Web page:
Myostatin (MSTN) is a transforming growth factor-β (TGF-β) family member that normally acts to limit muscle mass (for review, see [4
]). Mutations in the Mstn
gene have been shown to result in dramatic increases in muscle mass in multiple species [5
], and inhibitors of MSTN signalling have been shown to cause increases in muscle growth when administered systemically to adult mice [12
]. As a result, there have been extensive efforts directed at developing strategies and agents capable of modulating this signalling pathway for applications in a wide range of clinical settings. The finding that overexpression of MSTN in mice could lead to the development of a cachexia-like syndrome characterized by an extensive loss of fat and muscle [16
] raised two important questions about potential therapeutic applications of targeting this pathway in patients with cachexia. First, does the inappropriate activation of this pathway play a causative role in the development of cachexia in humans? Second, whether or not this signalling pathway is involved in the aetiology of cachexia, can blocking this pathway to preserve muscle mass thereby reduce morbidity and mortality in patients with cachexia?
Benny-Klimek et al
] and Zhou et al
] examined the effect of blocking the MSTN pathway in mice bearing cachexia-inducing tumours. Previous studies had shown that MSTN signals by binding initially to activin type II receptors [17
] and that a soluble form of the activin type IIB receptor (ActRIIB or ACVR2B), consisting of its ligand binding domain fused to an immunoglobulin Fc domain, can inhibit signalling of MSTN and other TGF-β family secreted proteins that signal via the ActRII receptors, such as the activins [15
]. Moreover, the soluble receptor had been shown to cause significant muscle growth (40%-60% in just 2 weeks) when administered systemically to adult mice [15
], presumably by acting as a 'trap' of the circulating ligands, binding them in serum and, thereby, preventing binding and activation of the cellular receptor complexes (Figure ).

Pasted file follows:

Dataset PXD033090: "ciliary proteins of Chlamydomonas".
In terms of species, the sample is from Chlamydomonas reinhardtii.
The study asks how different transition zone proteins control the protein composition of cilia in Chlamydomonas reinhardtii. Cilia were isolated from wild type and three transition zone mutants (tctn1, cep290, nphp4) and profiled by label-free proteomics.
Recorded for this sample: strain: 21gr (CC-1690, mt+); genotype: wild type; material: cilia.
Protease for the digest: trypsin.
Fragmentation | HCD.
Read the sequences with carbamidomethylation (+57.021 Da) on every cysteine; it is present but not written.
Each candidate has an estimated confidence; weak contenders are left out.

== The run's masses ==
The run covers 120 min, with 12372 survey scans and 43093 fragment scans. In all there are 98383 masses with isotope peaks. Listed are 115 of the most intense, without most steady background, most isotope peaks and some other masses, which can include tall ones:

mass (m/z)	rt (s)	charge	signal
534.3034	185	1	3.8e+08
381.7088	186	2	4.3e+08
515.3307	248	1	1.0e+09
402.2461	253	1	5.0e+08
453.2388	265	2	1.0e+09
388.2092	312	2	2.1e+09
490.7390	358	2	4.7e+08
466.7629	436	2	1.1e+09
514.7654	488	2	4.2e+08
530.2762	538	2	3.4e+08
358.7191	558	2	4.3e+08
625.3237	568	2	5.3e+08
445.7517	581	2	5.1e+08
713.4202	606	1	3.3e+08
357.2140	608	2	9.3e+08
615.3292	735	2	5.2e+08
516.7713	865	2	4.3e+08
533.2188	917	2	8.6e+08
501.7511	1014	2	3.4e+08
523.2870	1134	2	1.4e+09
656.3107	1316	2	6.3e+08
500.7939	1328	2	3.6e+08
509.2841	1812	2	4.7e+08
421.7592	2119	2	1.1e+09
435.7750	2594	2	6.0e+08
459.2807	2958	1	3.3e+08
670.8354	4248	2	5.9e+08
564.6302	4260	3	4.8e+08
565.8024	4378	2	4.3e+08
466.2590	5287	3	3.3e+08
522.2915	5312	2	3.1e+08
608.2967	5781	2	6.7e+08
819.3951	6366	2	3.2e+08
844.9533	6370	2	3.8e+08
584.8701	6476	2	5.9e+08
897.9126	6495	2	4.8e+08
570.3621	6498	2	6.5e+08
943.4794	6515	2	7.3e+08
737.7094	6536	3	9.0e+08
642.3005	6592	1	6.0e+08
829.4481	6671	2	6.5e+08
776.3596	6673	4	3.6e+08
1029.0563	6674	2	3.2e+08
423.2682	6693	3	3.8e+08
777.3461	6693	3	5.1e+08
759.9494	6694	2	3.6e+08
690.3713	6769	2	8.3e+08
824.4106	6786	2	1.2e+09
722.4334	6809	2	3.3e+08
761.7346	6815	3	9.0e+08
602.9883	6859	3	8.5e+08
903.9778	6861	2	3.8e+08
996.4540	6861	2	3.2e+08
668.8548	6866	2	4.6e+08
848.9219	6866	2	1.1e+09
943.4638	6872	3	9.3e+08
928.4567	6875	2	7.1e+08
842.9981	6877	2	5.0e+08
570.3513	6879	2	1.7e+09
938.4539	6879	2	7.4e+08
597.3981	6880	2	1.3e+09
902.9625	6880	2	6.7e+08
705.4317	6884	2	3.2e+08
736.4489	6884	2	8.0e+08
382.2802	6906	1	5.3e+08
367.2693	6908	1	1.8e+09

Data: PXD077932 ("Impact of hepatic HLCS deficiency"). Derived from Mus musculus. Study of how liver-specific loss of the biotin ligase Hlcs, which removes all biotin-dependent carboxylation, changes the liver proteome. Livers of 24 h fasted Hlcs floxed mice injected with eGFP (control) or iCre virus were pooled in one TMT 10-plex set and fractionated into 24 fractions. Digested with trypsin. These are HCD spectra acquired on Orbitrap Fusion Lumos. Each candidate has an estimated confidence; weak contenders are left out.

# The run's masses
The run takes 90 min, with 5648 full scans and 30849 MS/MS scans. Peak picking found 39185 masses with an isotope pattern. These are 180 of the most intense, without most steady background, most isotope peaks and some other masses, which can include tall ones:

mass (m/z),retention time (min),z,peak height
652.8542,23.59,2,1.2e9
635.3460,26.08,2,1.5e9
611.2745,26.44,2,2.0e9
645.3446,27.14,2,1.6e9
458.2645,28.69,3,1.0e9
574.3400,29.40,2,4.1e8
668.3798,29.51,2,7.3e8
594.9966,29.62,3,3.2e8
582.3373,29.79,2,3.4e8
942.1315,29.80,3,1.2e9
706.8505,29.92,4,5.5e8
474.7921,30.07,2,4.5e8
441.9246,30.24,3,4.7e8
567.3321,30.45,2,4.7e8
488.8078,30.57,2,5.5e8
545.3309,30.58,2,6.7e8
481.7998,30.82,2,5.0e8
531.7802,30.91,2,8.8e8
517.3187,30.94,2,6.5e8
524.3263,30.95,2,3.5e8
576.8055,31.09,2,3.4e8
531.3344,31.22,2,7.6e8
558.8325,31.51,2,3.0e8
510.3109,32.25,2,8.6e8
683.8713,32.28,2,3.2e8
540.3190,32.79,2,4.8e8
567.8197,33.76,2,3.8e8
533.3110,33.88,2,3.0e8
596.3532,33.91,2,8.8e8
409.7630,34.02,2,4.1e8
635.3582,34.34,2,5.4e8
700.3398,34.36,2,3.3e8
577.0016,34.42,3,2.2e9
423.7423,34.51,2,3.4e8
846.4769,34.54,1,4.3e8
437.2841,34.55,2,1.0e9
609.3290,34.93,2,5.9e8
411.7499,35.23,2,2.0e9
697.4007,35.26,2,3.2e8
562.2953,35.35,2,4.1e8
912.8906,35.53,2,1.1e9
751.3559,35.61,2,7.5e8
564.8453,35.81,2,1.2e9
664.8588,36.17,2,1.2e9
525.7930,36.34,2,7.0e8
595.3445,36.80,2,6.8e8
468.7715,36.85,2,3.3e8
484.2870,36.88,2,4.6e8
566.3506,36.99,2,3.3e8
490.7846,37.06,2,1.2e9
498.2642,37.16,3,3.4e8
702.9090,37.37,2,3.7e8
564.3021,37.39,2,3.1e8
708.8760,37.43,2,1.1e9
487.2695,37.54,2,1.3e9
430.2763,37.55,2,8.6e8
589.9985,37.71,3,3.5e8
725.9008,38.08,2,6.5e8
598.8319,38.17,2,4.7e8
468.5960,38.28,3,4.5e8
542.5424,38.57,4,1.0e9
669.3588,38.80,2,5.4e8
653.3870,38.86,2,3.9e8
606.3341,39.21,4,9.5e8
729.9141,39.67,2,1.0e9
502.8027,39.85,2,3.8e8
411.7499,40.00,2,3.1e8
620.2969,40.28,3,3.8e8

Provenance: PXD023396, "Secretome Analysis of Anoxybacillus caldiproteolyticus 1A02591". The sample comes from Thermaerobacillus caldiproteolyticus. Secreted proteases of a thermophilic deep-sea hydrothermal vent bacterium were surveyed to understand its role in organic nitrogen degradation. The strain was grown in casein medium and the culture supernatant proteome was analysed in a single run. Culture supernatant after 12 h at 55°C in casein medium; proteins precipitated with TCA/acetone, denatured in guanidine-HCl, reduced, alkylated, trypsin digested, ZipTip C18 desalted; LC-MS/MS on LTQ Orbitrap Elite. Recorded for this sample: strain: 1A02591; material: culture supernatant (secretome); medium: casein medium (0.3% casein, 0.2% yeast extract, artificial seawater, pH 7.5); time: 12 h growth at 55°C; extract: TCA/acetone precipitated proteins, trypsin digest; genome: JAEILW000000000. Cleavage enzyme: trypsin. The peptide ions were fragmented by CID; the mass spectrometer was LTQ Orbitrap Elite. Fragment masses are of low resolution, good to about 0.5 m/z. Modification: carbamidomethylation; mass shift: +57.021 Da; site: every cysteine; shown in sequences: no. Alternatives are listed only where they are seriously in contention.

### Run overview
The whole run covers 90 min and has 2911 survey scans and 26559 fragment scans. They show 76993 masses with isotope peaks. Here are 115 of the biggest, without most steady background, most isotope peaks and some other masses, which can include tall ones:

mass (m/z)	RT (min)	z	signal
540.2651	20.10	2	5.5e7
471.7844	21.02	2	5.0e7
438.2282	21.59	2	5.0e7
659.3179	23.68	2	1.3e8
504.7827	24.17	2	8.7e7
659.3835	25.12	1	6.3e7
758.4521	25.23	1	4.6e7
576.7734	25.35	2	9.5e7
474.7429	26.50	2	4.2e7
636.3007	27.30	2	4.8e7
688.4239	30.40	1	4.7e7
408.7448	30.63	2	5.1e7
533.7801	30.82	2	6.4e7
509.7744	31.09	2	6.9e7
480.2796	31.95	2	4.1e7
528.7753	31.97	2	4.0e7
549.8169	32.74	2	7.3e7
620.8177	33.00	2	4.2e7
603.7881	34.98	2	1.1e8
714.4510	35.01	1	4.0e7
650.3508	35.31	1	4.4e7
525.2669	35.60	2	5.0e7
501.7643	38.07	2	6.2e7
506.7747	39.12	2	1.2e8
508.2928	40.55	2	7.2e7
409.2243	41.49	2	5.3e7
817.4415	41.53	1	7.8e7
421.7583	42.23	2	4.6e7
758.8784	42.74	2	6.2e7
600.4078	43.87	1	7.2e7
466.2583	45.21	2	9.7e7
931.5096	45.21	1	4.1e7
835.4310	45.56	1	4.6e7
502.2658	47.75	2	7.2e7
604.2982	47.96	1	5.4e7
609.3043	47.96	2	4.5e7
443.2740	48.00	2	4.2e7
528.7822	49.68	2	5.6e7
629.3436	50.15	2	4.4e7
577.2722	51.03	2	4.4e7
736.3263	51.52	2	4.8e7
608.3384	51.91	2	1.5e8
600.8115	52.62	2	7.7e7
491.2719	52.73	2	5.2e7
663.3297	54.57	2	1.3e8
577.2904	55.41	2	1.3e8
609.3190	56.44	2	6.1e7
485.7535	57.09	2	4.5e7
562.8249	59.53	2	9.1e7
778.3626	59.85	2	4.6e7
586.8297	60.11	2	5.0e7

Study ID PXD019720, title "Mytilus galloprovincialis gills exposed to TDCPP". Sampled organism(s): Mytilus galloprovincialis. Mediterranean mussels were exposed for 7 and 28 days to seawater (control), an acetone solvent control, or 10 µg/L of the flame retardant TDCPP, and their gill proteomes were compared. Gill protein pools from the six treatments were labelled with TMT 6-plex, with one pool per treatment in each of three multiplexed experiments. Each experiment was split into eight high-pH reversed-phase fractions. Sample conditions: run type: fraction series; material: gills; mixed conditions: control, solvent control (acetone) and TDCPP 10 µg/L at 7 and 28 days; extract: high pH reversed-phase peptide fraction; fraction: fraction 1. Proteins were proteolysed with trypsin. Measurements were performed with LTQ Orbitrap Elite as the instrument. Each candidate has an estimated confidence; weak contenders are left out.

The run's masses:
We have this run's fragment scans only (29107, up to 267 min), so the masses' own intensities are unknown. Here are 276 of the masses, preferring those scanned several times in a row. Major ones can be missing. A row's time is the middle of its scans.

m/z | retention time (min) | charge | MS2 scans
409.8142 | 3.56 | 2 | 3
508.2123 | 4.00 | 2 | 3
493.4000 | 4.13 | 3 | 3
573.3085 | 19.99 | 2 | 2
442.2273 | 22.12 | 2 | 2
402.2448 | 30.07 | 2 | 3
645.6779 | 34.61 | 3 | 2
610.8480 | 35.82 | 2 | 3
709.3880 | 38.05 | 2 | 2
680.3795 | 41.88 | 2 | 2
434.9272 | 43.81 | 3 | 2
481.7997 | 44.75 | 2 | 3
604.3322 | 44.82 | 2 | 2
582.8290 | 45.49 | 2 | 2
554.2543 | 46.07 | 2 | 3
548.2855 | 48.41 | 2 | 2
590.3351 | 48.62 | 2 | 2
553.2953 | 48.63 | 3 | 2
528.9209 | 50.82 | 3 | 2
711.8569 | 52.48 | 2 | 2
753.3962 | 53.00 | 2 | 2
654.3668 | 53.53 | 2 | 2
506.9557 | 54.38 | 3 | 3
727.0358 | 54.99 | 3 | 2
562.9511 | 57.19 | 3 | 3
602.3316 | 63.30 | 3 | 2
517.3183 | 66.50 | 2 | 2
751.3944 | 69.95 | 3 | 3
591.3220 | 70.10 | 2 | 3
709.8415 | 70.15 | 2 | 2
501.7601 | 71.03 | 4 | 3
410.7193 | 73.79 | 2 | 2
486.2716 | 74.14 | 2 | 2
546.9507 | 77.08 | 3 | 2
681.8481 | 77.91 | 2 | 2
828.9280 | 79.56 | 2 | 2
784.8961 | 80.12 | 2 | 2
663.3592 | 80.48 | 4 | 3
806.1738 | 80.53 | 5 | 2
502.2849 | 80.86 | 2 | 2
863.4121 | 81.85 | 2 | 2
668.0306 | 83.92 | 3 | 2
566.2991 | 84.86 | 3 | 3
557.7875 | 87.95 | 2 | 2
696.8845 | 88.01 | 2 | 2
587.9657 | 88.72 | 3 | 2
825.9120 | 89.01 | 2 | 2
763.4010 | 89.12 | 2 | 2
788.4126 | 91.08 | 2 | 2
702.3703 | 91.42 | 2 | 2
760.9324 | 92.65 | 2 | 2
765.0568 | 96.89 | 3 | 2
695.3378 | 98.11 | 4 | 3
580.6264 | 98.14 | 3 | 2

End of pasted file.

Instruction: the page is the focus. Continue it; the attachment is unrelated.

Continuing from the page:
Figure 1 Inhibition of myostatin (MSTN) and activin signalling by the soluble activin type IIB receptor (ActRIB). MSTN and activin signal to target cells by binding initially to the two activin type II receptors, ActRIIA and/or ActRIIB (also called Acvr2 and Acvr2b, (more ...)
Either by inoculating mice with Chinese hamster ovary cells expressing this soluble receptor [2
] or by injecting mice directly with the purified fusion protein [3
], the two groups showed that blocking this signalling pathway was effective in preserving muscle mass in a wide range of muscle groups, as well as in maintaining forelimb grip strength in mice bearing various tumour cells known to induce wasting. Interestingly, this protective effect was not observed when a different pharmacological agent was used to block this pathway, namely, the deacetylase inhibitor, trichostatin A (TSA). Although previous studies had shown that TSA could increase the expression of the MSTN antagonist, follistatin [18
], Benny-Klimek et al
. found that treatment of tumour-bearing mice with TSA could not prevent muscle loss even at doses capable of inducing muscle growth in normal mice. In addition to these effects on skeletal muscle, Zhou et al
. reported that treatment with the soluble receptor could also prevent cardiac muscle atrophy in tumour-bearing mice. This finding is particularly significant, as there have been concerns that blocking MSTN signalling for clinical applications might have adverse effects on cardiac function. Perhaps the most spectacular result was the finding by Zhou et al
. that the soluble receptor was capable of increasing survival of mice inoculated with colon-26 (C26) carcinoma cells even though the intervention had no effect on actual tumour growth. Hence, these studies have provided exciting and compelling data that blocking muscle wasting per se
can have significant beneficial effects on both morbidity and mortality in the setting of cancer and that agents capable of blocking this signalling pathway may be effective means of achieving this end.
What is less clear is whether these studies get us any closer to understanding the role that this signalling pathway may play in the aetiology of cachexia. The fact that muscle mass is preserved by blocking this pathway does not necessarily mean that overactivity of the pathway is responsible for inducing wasting. Blocking MSTN signalling with agents like the soluble receptor is known to induce significant muscle growth, and it could be that these anabolic effects may simply be compensating for the muscle wasting that is being induced by activation of other pathways. In this respect, Zhou et al